On Day 2 in Phnom Penh, I visited the Tuol Sleng Genocide Museum located within the city area itself. Formerly a school, it is also infamously known as S-21 (Security Prison 21) that was used by the Khmer Rouge as a prison, detention and interrogation centre during its 1975-79 regime.
Based on what I've read on Tuol Sleng, I thought I had sufficiently prepared myself mentally before this visit, but it still affected me quite a bit.
The fact that the buildings have been left very much as they were those days made me anxious and going through the rooms and exhibits I could imagine the horror that went on inside.
Main entrance : USD 2 fee.
This was used as torture equipment.
They hung the prisoners (even upside down sometimes) and dip them into the water-filled urns.
Pictures of how prisoners were tortured.
Posters to remind you to be respectful. Except for the guides, everyone was talking in hushed tones.
There are 4 buildings within the compound : A, B, C and D.
I think this has got to be one of the most commonly taken photograph at Tuol Sleng. The single iron bed in on the ground floor of Building A.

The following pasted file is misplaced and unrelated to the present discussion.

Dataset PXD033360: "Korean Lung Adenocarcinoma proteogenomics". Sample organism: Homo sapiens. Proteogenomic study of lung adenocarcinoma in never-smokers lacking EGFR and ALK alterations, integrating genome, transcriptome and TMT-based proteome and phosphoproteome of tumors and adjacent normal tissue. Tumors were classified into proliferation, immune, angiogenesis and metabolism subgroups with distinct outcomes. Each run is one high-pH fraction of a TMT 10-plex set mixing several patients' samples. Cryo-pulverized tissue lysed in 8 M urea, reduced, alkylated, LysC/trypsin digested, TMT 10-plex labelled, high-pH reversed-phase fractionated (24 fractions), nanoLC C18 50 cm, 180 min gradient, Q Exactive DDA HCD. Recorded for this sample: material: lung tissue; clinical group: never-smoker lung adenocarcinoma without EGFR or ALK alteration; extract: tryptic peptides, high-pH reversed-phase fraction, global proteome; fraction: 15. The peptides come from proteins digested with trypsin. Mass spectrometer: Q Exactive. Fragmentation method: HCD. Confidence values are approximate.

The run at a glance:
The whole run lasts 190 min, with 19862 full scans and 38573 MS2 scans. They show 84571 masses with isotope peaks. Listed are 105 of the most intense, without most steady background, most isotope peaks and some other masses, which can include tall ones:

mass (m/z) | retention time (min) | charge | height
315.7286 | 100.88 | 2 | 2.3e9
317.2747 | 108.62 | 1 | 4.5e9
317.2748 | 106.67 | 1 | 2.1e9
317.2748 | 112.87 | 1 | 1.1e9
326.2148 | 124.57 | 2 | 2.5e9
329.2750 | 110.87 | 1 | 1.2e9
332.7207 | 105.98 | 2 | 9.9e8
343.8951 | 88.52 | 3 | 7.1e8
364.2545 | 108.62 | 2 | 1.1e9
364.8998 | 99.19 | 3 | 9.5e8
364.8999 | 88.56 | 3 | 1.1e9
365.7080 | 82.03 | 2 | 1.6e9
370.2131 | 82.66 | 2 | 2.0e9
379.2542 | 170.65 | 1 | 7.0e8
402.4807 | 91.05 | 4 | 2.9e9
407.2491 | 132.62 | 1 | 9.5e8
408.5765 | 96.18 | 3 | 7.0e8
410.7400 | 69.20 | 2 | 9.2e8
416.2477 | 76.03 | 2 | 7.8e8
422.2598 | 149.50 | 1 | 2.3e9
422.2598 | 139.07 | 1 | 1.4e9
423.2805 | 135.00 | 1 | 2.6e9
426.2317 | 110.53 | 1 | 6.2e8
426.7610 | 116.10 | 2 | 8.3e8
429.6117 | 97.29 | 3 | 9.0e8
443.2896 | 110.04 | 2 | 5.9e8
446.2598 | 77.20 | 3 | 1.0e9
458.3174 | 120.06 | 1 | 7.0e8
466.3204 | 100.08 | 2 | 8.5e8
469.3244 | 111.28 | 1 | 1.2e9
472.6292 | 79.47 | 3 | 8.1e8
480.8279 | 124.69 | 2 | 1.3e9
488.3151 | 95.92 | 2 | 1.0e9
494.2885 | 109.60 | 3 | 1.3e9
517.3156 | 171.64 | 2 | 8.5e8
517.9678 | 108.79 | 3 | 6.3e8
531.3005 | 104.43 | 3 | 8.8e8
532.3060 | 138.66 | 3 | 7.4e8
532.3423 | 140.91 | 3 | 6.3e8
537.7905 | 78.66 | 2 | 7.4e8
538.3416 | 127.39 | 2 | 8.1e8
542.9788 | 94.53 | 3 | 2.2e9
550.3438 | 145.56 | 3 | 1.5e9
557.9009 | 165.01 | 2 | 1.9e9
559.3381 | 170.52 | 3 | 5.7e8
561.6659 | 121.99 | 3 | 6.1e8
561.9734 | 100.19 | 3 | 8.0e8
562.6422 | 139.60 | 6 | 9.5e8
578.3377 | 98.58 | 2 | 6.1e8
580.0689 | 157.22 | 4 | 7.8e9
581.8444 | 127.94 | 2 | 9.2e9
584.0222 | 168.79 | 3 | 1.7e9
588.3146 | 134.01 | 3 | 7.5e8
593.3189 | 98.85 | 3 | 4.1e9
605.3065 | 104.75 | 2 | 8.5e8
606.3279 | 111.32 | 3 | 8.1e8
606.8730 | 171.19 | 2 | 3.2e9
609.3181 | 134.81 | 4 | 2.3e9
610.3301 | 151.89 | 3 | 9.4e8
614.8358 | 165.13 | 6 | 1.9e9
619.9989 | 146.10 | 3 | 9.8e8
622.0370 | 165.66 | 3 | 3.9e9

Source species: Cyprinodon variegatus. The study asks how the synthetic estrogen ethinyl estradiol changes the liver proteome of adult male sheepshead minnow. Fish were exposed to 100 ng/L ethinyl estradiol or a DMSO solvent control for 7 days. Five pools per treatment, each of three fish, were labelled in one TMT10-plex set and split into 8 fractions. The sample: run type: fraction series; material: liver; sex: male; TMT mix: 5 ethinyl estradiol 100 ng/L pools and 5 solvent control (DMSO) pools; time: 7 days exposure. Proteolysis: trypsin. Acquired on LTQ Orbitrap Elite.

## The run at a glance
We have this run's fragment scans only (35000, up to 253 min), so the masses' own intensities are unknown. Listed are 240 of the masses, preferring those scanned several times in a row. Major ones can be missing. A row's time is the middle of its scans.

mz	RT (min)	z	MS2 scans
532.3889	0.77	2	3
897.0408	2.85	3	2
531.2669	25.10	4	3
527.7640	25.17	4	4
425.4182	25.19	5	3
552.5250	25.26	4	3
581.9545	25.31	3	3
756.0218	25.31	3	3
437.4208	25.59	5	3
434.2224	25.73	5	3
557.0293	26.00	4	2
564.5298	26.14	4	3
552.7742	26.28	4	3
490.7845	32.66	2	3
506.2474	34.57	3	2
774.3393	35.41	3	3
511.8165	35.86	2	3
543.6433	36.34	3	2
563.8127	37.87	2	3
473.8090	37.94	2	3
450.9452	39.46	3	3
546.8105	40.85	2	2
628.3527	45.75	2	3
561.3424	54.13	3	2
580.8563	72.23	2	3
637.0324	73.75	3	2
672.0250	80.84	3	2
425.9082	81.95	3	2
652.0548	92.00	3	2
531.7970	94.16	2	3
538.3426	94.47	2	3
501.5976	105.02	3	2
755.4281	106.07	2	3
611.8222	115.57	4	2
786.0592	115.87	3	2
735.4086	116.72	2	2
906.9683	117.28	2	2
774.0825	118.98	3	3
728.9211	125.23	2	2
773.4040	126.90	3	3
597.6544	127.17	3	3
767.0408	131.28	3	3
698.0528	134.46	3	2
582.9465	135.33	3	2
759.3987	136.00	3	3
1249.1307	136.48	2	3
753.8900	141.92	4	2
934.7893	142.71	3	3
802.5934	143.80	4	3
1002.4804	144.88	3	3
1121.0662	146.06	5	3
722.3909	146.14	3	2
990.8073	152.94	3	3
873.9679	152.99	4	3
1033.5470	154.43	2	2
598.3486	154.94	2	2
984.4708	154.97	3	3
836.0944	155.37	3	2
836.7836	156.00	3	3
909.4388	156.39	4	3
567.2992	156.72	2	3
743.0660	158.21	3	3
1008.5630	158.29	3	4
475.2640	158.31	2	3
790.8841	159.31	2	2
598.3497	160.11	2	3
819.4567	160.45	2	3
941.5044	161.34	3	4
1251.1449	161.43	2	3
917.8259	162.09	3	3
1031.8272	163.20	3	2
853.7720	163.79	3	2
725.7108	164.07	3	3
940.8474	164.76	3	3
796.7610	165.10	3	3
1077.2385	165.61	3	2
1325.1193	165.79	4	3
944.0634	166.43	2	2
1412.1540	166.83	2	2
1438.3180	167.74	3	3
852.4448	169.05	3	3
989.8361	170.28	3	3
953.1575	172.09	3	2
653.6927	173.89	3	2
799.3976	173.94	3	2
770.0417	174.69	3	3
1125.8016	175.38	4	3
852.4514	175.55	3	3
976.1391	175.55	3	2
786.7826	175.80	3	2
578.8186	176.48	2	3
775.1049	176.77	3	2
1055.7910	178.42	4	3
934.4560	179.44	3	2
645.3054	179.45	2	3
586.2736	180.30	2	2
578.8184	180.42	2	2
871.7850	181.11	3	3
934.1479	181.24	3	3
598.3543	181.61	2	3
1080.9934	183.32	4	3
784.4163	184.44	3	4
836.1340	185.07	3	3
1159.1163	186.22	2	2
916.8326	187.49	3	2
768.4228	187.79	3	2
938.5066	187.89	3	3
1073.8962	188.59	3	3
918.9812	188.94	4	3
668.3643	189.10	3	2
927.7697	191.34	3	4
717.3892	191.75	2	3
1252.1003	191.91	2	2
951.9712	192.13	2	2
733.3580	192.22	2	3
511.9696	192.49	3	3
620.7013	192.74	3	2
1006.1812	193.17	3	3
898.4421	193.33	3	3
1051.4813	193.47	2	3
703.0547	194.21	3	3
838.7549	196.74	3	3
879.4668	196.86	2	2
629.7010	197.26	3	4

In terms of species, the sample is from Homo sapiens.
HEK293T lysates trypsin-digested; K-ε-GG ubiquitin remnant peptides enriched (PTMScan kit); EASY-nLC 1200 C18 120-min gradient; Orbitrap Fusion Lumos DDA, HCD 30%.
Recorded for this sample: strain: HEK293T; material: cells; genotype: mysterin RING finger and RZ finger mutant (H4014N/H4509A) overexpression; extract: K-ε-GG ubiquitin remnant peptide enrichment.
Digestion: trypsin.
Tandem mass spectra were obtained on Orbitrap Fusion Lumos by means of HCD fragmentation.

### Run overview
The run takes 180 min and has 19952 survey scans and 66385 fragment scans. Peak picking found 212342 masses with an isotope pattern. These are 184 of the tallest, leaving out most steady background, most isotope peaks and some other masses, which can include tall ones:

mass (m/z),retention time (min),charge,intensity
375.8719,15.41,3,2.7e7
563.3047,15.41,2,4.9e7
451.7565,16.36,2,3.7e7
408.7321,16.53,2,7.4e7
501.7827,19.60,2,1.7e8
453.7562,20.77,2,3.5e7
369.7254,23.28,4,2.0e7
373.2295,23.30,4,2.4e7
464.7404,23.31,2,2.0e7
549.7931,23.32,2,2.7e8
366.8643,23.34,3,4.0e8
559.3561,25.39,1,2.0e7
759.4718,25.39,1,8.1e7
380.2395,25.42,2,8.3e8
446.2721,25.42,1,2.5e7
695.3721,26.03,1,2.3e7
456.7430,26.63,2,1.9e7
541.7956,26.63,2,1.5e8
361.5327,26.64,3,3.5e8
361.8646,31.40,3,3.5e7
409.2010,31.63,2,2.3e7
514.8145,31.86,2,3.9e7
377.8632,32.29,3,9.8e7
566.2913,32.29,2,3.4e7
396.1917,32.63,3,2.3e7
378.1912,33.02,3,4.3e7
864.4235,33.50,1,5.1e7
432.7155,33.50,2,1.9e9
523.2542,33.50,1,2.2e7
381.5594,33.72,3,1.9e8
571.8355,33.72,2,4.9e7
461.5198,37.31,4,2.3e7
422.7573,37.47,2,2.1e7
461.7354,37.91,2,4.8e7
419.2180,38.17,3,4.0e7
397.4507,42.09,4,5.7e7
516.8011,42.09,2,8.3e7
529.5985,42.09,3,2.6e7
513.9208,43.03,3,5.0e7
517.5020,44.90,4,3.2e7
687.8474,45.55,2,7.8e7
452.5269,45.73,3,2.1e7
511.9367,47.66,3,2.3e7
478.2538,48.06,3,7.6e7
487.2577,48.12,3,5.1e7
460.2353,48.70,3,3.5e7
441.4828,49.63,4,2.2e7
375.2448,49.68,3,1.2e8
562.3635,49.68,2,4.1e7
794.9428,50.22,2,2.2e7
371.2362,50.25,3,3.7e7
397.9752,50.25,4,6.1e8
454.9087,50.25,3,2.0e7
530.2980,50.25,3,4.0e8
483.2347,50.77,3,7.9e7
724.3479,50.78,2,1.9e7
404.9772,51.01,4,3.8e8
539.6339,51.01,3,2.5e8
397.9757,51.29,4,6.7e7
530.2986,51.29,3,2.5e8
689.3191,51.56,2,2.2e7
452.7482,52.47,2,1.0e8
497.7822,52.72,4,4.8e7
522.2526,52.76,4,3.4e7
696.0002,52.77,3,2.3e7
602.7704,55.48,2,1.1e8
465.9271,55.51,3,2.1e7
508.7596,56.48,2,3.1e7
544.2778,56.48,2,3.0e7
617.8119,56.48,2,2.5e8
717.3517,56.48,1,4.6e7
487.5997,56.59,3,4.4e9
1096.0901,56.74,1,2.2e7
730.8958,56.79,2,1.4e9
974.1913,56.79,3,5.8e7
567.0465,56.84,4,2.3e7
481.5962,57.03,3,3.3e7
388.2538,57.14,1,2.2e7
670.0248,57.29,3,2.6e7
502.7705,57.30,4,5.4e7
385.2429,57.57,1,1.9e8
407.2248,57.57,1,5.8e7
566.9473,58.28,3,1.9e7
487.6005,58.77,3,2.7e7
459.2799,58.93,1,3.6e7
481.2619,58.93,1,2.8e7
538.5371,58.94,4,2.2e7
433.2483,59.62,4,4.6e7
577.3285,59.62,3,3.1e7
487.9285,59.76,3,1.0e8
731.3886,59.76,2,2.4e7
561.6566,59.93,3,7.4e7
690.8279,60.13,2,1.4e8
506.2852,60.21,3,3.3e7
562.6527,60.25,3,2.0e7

'Empty' halls display pictures and information on the prison and its prisoners.
Apparently the prison kept extensive records, including individual pictures of its 20,000 captives. The bulk of these black and white pictures however remain unidentified.
Lists and lists of names and numbers.
The anthem of the Khmer Rouge.
I remember seeing this picture in a TV documentary. The number tag was pinned to his body directly with a safety pin :(
Building C with barbed wires to prevent escapes.
These stains and marks on the wall make you wonder what they did here.
More torture equipment.
Display room with skulls.
In the middle of it all I had to take a breather. Just stood at the corridor and looked out to the quiet, serene garden.
View of Block A. From the outside it looks just like an abandoned school building.
It was hard not to feel anything after Tuol Sleng. I even lost my appetite to try out the Bodhi Tree Cafe located across the street.
Despite its depressing history, I think it is still a must-visit place when in Phnom Penh, so one can better understand what this country has gone through over 30 years ago.